Chen P1, Soares AM, Lima AA, Gamble MV, Schorling JB, Conway M, Barrett LJ, Blaner WS, Guerrant RL. Association of vitamin A and zinc status with altered intestinal permeability: analyses of cohort data from northeastern Brazil. J Health Popul Nutr. 2003 Dec;21(4):309-15.
 Assa A, Vong L, Pinnell LJ, Avitzur N, Johnson-Henry KC, Sherman PM. Vitamin d deficiency promotes epithelial barrier dysfunction and intestinal inflammation. J Infect Dis. 2014 Oct 15;210(8):1296-305. Epub 2014 Apr 21.
 Maes M, Kubera M, Leunis JC, Berk M. Increased IgA and IgM responses against gut commensals in chronic depression: further evidence for increased bacterial translocation or leaky gut. J Affect Disord. 2012 Dec 1;141(1):55-62.
 Maes M. The cytokine hypothesis of depression: inflammation, oxidative & nitrosative stress (IO&NS) and leaky gut as new targets for adjunctive treatments in depression. Neuro Endocrinol Lett. 2008 Jun;29(3):287-91. Review.
 Gareau MG, et al. 2008.
 T.M. Hartle, T.M. Feb. 2011. Elimination diet results in significant improvement of ADHD symptoms. Natural Health News.
 Drago S1, El Asmar R, Di Pierro M, Grazia Clemente M, Tripathi A, Sapone A, Thakar M, Iacono G, Carroccio A, D’Agate C, Not T, Zampini L, Catassi C,Fasano A. Gliadin, zonulin and gut permeability: Effects on celiac and non-celiac intestinal mucosa and intestinal cell lines. Scand J Gastroenterol. 2006 Apr;41(4):408-19.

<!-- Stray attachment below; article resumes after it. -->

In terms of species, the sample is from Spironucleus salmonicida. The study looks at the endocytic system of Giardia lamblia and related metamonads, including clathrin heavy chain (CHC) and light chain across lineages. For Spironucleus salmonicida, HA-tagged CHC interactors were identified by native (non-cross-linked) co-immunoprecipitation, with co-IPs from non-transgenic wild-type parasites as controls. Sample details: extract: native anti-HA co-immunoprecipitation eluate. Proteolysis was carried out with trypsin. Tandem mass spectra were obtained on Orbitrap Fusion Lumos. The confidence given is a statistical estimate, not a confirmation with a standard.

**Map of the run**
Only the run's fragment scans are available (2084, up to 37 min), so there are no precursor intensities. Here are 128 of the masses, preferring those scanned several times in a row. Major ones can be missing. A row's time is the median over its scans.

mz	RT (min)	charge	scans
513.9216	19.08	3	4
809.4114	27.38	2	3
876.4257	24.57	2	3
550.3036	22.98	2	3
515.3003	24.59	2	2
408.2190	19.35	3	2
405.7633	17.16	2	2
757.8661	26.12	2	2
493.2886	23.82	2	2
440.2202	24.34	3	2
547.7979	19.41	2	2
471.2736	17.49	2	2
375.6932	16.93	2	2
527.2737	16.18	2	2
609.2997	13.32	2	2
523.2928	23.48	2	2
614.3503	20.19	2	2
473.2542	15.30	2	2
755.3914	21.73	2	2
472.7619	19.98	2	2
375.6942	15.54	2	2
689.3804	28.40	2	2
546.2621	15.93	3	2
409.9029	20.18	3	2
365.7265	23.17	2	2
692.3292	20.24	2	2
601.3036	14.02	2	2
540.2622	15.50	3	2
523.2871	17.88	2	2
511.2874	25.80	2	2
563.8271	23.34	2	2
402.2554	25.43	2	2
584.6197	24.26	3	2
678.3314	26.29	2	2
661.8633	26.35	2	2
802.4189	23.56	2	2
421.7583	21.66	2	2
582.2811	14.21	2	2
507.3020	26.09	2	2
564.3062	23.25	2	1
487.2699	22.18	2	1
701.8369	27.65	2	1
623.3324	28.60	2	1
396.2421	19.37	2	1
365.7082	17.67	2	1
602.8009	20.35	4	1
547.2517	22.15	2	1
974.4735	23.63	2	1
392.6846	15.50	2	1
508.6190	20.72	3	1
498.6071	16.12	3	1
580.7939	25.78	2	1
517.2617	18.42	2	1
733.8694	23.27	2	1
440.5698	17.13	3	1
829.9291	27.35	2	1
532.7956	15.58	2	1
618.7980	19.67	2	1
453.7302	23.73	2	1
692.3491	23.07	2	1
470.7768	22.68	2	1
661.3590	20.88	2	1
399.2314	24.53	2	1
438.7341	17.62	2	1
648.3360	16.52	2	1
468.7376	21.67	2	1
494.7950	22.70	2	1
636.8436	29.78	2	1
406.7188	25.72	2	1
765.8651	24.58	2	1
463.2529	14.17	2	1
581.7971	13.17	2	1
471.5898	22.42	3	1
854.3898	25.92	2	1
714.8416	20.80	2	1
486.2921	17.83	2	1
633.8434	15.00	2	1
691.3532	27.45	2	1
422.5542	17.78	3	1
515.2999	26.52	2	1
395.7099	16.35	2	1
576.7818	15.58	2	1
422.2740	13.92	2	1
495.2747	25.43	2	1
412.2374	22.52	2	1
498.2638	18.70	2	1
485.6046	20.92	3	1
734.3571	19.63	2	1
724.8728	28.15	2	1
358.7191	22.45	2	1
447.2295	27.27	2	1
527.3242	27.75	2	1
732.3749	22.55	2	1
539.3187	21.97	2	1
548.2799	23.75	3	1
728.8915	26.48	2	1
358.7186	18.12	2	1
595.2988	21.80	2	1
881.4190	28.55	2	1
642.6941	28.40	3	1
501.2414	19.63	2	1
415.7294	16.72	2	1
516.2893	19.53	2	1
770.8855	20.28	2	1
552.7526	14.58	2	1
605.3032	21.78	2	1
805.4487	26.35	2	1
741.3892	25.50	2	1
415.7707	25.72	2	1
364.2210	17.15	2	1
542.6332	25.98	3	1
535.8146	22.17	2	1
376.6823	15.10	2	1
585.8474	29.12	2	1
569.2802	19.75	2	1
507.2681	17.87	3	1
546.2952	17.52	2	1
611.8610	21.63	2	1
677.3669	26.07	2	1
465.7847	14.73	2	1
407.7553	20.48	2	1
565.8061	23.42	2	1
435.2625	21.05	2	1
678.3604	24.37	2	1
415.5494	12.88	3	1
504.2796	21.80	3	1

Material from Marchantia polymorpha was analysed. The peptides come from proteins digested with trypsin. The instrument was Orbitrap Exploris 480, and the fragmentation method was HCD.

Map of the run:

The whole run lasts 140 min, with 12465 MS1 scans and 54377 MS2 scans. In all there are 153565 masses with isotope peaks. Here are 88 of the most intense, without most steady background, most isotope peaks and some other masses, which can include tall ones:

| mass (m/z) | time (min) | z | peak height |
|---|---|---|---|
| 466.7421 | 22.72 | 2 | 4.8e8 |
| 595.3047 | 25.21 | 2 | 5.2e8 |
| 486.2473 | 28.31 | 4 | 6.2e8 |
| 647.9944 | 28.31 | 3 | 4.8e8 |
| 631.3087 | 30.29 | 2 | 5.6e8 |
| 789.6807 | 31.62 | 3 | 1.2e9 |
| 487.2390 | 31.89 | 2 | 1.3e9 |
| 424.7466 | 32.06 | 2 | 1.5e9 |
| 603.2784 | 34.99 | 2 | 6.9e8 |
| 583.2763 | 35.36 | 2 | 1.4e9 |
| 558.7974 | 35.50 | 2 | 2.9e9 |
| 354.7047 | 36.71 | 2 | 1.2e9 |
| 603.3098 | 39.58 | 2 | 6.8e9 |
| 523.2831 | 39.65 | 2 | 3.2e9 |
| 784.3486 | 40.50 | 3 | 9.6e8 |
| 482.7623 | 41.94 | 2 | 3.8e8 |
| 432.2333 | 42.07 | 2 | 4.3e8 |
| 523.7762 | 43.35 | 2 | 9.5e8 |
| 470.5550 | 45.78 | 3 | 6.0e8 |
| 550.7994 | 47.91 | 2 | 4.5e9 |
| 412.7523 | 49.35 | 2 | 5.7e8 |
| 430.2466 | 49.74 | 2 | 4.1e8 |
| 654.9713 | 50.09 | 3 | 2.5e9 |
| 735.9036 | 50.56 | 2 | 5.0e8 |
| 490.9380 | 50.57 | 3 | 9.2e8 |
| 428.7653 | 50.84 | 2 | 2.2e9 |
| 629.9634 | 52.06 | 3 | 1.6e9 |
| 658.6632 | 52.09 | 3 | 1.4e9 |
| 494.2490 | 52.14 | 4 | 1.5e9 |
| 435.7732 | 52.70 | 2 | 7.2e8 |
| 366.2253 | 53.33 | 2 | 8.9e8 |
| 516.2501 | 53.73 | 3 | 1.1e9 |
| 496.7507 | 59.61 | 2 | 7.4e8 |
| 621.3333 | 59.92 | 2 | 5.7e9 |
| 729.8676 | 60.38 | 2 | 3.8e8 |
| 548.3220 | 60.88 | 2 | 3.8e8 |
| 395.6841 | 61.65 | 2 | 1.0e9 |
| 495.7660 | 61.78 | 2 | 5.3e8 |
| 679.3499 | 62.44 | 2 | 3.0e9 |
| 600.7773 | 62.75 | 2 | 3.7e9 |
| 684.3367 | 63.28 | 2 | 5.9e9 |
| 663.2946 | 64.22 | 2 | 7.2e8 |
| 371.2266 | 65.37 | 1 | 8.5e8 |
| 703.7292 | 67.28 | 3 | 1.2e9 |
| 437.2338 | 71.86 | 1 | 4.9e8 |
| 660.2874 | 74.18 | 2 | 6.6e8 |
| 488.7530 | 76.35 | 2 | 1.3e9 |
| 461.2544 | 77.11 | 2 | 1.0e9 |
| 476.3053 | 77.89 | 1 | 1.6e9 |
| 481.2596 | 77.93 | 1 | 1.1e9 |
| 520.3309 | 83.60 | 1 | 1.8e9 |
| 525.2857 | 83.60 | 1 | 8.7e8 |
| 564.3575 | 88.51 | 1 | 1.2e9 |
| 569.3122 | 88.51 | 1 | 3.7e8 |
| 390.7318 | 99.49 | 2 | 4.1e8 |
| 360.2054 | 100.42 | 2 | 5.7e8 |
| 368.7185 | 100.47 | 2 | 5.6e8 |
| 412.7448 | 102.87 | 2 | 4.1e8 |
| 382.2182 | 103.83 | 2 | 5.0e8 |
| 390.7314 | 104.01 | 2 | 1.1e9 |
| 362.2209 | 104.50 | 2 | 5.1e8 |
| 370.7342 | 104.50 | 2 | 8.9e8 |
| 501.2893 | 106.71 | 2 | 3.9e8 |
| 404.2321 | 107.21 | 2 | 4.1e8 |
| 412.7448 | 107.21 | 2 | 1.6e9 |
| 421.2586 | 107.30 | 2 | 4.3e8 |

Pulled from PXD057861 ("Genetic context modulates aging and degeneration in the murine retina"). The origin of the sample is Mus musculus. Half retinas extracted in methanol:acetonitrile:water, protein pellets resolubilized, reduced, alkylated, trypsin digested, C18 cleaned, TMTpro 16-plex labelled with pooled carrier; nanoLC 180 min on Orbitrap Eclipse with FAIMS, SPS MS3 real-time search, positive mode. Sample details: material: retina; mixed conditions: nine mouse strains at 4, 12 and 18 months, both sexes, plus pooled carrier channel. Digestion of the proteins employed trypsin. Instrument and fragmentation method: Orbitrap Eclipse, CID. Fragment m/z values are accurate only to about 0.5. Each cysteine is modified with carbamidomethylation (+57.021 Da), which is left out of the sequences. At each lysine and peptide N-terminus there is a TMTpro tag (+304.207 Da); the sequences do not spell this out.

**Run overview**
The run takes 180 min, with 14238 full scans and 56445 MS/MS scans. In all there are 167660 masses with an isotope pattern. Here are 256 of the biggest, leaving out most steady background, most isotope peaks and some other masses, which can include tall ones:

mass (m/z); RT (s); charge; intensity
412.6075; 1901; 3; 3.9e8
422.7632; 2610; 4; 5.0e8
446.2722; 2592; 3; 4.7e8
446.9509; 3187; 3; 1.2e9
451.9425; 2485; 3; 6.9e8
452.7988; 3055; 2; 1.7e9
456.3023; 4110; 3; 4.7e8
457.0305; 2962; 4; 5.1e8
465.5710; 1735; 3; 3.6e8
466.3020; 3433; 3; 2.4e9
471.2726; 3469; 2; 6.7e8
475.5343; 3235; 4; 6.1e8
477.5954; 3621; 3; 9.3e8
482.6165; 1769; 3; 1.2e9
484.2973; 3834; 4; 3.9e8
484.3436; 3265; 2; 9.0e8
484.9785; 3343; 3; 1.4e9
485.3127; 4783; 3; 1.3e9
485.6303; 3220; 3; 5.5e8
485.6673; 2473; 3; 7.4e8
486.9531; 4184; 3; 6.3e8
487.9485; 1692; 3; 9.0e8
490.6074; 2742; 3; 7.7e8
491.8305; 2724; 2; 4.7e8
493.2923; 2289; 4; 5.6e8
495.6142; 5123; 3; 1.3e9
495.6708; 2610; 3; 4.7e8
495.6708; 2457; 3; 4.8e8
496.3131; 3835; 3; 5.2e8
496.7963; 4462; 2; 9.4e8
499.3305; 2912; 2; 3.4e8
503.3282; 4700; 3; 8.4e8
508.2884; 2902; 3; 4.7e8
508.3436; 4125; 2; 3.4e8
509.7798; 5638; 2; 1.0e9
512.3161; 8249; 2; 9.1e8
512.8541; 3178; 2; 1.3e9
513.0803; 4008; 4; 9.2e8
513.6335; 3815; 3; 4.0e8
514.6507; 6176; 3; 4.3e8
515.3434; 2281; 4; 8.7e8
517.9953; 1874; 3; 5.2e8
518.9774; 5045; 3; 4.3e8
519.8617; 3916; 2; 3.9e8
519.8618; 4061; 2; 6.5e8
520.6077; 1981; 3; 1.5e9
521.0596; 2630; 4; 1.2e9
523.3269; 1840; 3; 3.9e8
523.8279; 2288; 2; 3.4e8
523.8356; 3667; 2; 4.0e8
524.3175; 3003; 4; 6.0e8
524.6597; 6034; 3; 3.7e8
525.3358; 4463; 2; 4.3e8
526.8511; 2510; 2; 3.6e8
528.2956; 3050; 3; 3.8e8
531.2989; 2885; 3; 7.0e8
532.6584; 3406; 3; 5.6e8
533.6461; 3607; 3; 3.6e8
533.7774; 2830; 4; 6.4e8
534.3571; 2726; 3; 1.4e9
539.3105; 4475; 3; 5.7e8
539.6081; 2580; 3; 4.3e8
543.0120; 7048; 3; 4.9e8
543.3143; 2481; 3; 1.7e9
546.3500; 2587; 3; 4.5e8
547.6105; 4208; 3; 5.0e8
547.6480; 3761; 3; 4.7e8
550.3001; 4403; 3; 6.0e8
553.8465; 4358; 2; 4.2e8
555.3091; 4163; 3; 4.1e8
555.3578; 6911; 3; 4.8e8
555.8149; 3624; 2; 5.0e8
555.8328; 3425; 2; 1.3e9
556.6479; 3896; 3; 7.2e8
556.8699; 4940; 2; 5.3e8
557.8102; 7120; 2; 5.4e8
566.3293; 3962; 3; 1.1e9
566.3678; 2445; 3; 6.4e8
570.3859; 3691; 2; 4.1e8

Fasano A. July 2012.
 Li Y-C, Hsieh C-C (2014) Lactoferrin Dampens High-Fructose Corn Syrup-Induced Hepatic Manifestations of the Metabolic Syndrome in a Murine Model. PLoS ONE 9(5): e97341.
 Caso, J.R.. 2008, June. The Effects of Physical and Psychological Stress on the Gastrointestinal Tract: Lessons from Animal Models. Current Molecular Medicine. Bentham Science Publishers. Bentham Science Publisher.
 Gareau MG, Silva MA, Perdue MH. Pathophysiological mechanisms of stress-induced intestinal damage. Curr Mol Med. 2008 Jun;8(4):274-81. Review.
 I Bjarnason, P Williams, P Smethurst, T J Peters, A J Levi. Effect of non-steroidal anti-inflammatory drugs and prostaglandins on the permeability of the human small intestine. Gut. 1986 November; 27(11): 1292–1297.
 Carlos Sostres, Carla J Gargallo, Angel Lanas. Nonsteroidal anti-inflammatory drugs and upper and lower gastrointestinal mucosal damage Arthritis Res Ther. 2013; 15(Suppl 3): S3. Published online 2013 July 24.